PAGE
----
The talk went well this Sun May 19, 2013, at the Yogi Berra Museum on the campus of Montclair State University. We had a nice turnout and folks really seemed to enjoy it. I’ve posted the talk above. The audio is not great but if you turn it all they way up, you will be able to hear it.

If I knew how well it was going to turn out, I would have worked on the sound. Thanks to everyone who came and/or sent their wishes. We may do it again later this year so stay tuned.

April 30, 2013

Artist Birrer – Jackie Robinson Statue at Yogi Berra Museum – talk: Sun May 19, 1pm

Press Release:

Sun May 19, 2013, 1 pm


Yogi Berra Museum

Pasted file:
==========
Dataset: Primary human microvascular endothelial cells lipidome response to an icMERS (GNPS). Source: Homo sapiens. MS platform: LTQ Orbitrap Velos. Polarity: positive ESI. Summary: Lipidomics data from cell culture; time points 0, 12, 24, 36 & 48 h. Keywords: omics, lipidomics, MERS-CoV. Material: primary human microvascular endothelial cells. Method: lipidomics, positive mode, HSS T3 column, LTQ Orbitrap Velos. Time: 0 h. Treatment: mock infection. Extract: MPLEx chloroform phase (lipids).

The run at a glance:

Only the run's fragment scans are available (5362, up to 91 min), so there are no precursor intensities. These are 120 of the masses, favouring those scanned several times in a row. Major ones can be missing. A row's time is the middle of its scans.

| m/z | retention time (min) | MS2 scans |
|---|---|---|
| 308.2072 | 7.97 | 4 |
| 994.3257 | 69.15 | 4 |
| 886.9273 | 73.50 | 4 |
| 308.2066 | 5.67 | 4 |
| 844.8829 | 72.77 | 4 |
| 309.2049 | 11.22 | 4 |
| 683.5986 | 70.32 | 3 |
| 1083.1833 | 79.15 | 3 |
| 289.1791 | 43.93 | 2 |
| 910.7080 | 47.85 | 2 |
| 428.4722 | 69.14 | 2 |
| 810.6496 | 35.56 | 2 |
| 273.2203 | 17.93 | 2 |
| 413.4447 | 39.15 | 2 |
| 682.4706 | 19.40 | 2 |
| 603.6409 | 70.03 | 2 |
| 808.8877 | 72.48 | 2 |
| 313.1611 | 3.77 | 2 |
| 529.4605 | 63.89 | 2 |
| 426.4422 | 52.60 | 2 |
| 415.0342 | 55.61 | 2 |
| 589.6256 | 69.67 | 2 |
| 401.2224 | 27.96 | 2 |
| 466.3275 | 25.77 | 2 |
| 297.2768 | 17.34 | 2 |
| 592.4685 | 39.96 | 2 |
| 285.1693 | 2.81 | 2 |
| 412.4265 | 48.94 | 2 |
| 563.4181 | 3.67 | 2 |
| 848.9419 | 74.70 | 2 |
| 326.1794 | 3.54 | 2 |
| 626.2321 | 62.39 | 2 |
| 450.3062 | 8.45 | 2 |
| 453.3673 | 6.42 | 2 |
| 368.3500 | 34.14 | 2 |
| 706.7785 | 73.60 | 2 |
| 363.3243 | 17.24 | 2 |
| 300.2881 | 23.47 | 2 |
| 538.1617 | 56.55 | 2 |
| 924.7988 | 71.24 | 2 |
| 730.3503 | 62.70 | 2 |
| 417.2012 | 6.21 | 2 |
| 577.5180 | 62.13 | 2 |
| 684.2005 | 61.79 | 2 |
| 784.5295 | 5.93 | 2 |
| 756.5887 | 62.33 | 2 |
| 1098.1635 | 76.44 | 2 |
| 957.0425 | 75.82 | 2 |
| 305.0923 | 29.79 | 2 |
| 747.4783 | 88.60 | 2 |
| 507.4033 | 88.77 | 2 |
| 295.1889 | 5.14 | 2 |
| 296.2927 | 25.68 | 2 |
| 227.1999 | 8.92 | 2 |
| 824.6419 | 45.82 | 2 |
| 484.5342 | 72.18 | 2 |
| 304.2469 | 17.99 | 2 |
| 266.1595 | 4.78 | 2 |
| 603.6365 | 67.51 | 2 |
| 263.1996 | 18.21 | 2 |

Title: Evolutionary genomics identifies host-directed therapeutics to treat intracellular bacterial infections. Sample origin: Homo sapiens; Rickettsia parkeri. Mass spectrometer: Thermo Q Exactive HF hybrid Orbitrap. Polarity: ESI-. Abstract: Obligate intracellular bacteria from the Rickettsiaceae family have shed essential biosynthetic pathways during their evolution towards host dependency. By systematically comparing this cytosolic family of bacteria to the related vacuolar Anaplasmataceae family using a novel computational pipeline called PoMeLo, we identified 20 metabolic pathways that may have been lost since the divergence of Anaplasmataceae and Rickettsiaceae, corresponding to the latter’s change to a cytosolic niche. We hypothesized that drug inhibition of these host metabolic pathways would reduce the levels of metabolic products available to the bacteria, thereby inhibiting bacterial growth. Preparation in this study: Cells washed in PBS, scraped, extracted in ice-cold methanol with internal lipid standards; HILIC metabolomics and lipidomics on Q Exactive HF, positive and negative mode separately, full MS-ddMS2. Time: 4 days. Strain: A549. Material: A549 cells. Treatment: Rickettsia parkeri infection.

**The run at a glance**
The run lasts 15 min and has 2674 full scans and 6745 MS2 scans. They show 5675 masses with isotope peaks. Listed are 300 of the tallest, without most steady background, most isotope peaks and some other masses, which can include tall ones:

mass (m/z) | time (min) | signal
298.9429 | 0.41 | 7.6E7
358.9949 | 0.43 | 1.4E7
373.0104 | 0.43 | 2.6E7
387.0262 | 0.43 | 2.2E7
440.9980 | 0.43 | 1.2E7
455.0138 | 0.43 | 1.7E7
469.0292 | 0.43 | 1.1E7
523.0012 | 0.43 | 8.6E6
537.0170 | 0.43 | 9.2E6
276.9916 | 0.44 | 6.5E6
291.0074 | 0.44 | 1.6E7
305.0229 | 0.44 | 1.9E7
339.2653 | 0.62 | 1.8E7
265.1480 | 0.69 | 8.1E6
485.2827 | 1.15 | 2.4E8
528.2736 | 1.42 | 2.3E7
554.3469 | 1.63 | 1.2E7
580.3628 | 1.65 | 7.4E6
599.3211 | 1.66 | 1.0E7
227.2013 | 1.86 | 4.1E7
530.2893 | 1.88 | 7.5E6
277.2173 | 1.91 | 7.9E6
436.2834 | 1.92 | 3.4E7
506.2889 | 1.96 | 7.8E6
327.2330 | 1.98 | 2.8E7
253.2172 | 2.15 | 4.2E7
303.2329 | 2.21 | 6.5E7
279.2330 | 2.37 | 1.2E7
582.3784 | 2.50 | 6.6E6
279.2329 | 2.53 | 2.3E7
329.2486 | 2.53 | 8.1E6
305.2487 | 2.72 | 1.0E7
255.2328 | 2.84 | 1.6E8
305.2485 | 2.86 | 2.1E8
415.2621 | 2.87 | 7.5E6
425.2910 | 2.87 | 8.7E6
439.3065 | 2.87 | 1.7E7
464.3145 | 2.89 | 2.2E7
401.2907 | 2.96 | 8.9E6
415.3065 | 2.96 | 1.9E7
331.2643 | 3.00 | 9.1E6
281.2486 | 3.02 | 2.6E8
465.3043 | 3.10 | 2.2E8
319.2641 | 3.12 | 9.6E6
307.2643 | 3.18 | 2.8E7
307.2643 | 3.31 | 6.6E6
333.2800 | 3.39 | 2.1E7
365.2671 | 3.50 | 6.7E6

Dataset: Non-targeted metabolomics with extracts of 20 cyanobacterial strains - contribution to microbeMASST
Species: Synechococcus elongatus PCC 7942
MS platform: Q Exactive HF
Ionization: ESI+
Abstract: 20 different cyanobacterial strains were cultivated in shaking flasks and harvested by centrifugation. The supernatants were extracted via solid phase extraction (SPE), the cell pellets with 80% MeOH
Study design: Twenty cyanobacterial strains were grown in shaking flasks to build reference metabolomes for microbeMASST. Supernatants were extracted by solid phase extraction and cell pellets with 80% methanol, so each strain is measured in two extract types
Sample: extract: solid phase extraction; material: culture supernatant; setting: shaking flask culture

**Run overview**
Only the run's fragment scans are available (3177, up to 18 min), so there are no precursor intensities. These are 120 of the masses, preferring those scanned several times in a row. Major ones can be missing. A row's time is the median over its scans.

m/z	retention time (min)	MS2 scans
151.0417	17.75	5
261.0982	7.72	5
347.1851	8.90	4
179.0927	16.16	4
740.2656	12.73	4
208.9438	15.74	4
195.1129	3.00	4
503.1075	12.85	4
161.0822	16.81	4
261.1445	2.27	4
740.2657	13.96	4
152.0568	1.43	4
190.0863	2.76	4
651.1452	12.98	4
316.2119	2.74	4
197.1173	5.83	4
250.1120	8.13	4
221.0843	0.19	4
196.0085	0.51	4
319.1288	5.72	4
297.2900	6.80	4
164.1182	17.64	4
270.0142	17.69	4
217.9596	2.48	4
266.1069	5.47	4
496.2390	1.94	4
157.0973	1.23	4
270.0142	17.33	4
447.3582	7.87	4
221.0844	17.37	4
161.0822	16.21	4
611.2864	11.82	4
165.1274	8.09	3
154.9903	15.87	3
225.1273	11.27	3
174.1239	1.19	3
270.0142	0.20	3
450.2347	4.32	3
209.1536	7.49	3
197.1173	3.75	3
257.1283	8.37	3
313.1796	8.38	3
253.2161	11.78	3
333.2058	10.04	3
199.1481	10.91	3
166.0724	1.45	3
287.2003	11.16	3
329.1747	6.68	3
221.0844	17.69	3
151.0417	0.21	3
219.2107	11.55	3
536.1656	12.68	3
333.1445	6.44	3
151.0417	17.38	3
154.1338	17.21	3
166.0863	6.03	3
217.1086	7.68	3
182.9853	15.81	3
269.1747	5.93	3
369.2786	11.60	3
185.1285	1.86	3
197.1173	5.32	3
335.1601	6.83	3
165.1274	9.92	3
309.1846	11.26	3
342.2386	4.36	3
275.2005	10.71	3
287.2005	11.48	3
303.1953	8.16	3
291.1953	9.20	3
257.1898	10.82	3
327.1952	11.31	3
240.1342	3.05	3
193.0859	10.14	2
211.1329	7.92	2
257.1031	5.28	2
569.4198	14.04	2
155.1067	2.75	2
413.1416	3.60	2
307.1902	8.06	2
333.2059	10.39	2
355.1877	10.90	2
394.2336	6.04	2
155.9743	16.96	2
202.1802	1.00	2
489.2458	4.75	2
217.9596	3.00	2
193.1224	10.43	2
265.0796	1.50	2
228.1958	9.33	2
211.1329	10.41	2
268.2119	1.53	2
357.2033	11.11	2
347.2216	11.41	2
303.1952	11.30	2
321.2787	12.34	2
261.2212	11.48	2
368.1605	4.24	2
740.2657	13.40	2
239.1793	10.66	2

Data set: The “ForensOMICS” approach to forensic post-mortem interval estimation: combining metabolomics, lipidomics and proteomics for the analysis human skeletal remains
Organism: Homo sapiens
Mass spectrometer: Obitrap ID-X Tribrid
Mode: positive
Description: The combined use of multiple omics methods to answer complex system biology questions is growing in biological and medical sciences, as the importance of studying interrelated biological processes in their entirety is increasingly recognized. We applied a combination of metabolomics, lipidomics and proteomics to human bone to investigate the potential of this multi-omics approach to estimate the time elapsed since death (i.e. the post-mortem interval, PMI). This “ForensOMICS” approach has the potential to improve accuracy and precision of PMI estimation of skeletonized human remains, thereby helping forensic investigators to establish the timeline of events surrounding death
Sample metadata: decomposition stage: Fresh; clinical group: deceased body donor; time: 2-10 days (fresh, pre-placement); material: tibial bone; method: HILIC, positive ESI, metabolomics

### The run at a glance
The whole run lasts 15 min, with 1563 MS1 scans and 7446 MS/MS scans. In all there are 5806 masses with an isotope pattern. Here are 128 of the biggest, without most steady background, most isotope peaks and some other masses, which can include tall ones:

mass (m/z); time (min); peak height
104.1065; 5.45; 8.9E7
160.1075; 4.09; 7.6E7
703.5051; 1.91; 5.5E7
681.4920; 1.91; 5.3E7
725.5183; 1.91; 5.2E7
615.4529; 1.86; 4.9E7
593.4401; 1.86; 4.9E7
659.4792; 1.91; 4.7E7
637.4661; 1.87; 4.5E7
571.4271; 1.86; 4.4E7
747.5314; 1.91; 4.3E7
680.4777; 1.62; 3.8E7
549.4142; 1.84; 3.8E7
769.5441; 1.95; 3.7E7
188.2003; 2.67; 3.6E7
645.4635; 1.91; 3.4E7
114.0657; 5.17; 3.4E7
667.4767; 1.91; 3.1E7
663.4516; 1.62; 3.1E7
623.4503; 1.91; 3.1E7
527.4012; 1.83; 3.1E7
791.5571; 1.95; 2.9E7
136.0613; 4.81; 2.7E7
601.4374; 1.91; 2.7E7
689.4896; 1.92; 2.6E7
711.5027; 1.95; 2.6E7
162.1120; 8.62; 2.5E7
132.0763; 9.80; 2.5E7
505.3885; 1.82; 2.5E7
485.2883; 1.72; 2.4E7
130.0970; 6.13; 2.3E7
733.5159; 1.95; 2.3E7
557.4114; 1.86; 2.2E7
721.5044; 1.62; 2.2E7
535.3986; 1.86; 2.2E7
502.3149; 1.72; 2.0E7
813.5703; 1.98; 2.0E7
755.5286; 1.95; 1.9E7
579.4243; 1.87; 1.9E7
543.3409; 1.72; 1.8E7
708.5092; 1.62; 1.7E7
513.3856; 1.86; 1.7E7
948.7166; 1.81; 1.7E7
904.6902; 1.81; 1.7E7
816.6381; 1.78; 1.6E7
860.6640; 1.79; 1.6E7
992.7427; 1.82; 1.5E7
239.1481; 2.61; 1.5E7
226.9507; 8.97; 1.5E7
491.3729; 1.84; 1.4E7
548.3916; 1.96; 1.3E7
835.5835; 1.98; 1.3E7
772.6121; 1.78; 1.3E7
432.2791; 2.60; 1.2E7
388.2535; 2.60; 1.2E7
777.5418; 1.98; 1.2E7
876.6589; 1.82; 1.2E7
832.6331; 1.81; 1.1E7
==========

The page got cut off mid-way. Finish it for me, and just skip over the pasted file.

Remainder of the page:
On the campus of Montclair State University
8 Yogi Berra Drive – Little Falls, NJ 07424

Background information:

A one-of-a-kind, life-sized, solid-wood, hand-carved and painted statue of Jackie Robison will be on public display at the Yogi Berra Museum, Sunday, May 19, 2013, on the campus of Montclair State University in Little Falls, NJ.

Sculptor Brian Birrer will be on hand and will speak at 1pm about the Robinson statue, his art technique and his various experiences showing these unique, hand crafted statues in some of the most famous sports venues in the country.

The statue, weighing over 250 lbs and standing 6′ above the base is lifelike in all details. It took over 900 hours of painstaking labor for sculptor Brian Birrer to transform over 50 pieces of Walnut, Pine and Basswood into a figure so realistic that many stand only inches from it without realizing that the clothing, shoes, hat, etc. is made entirely of wood!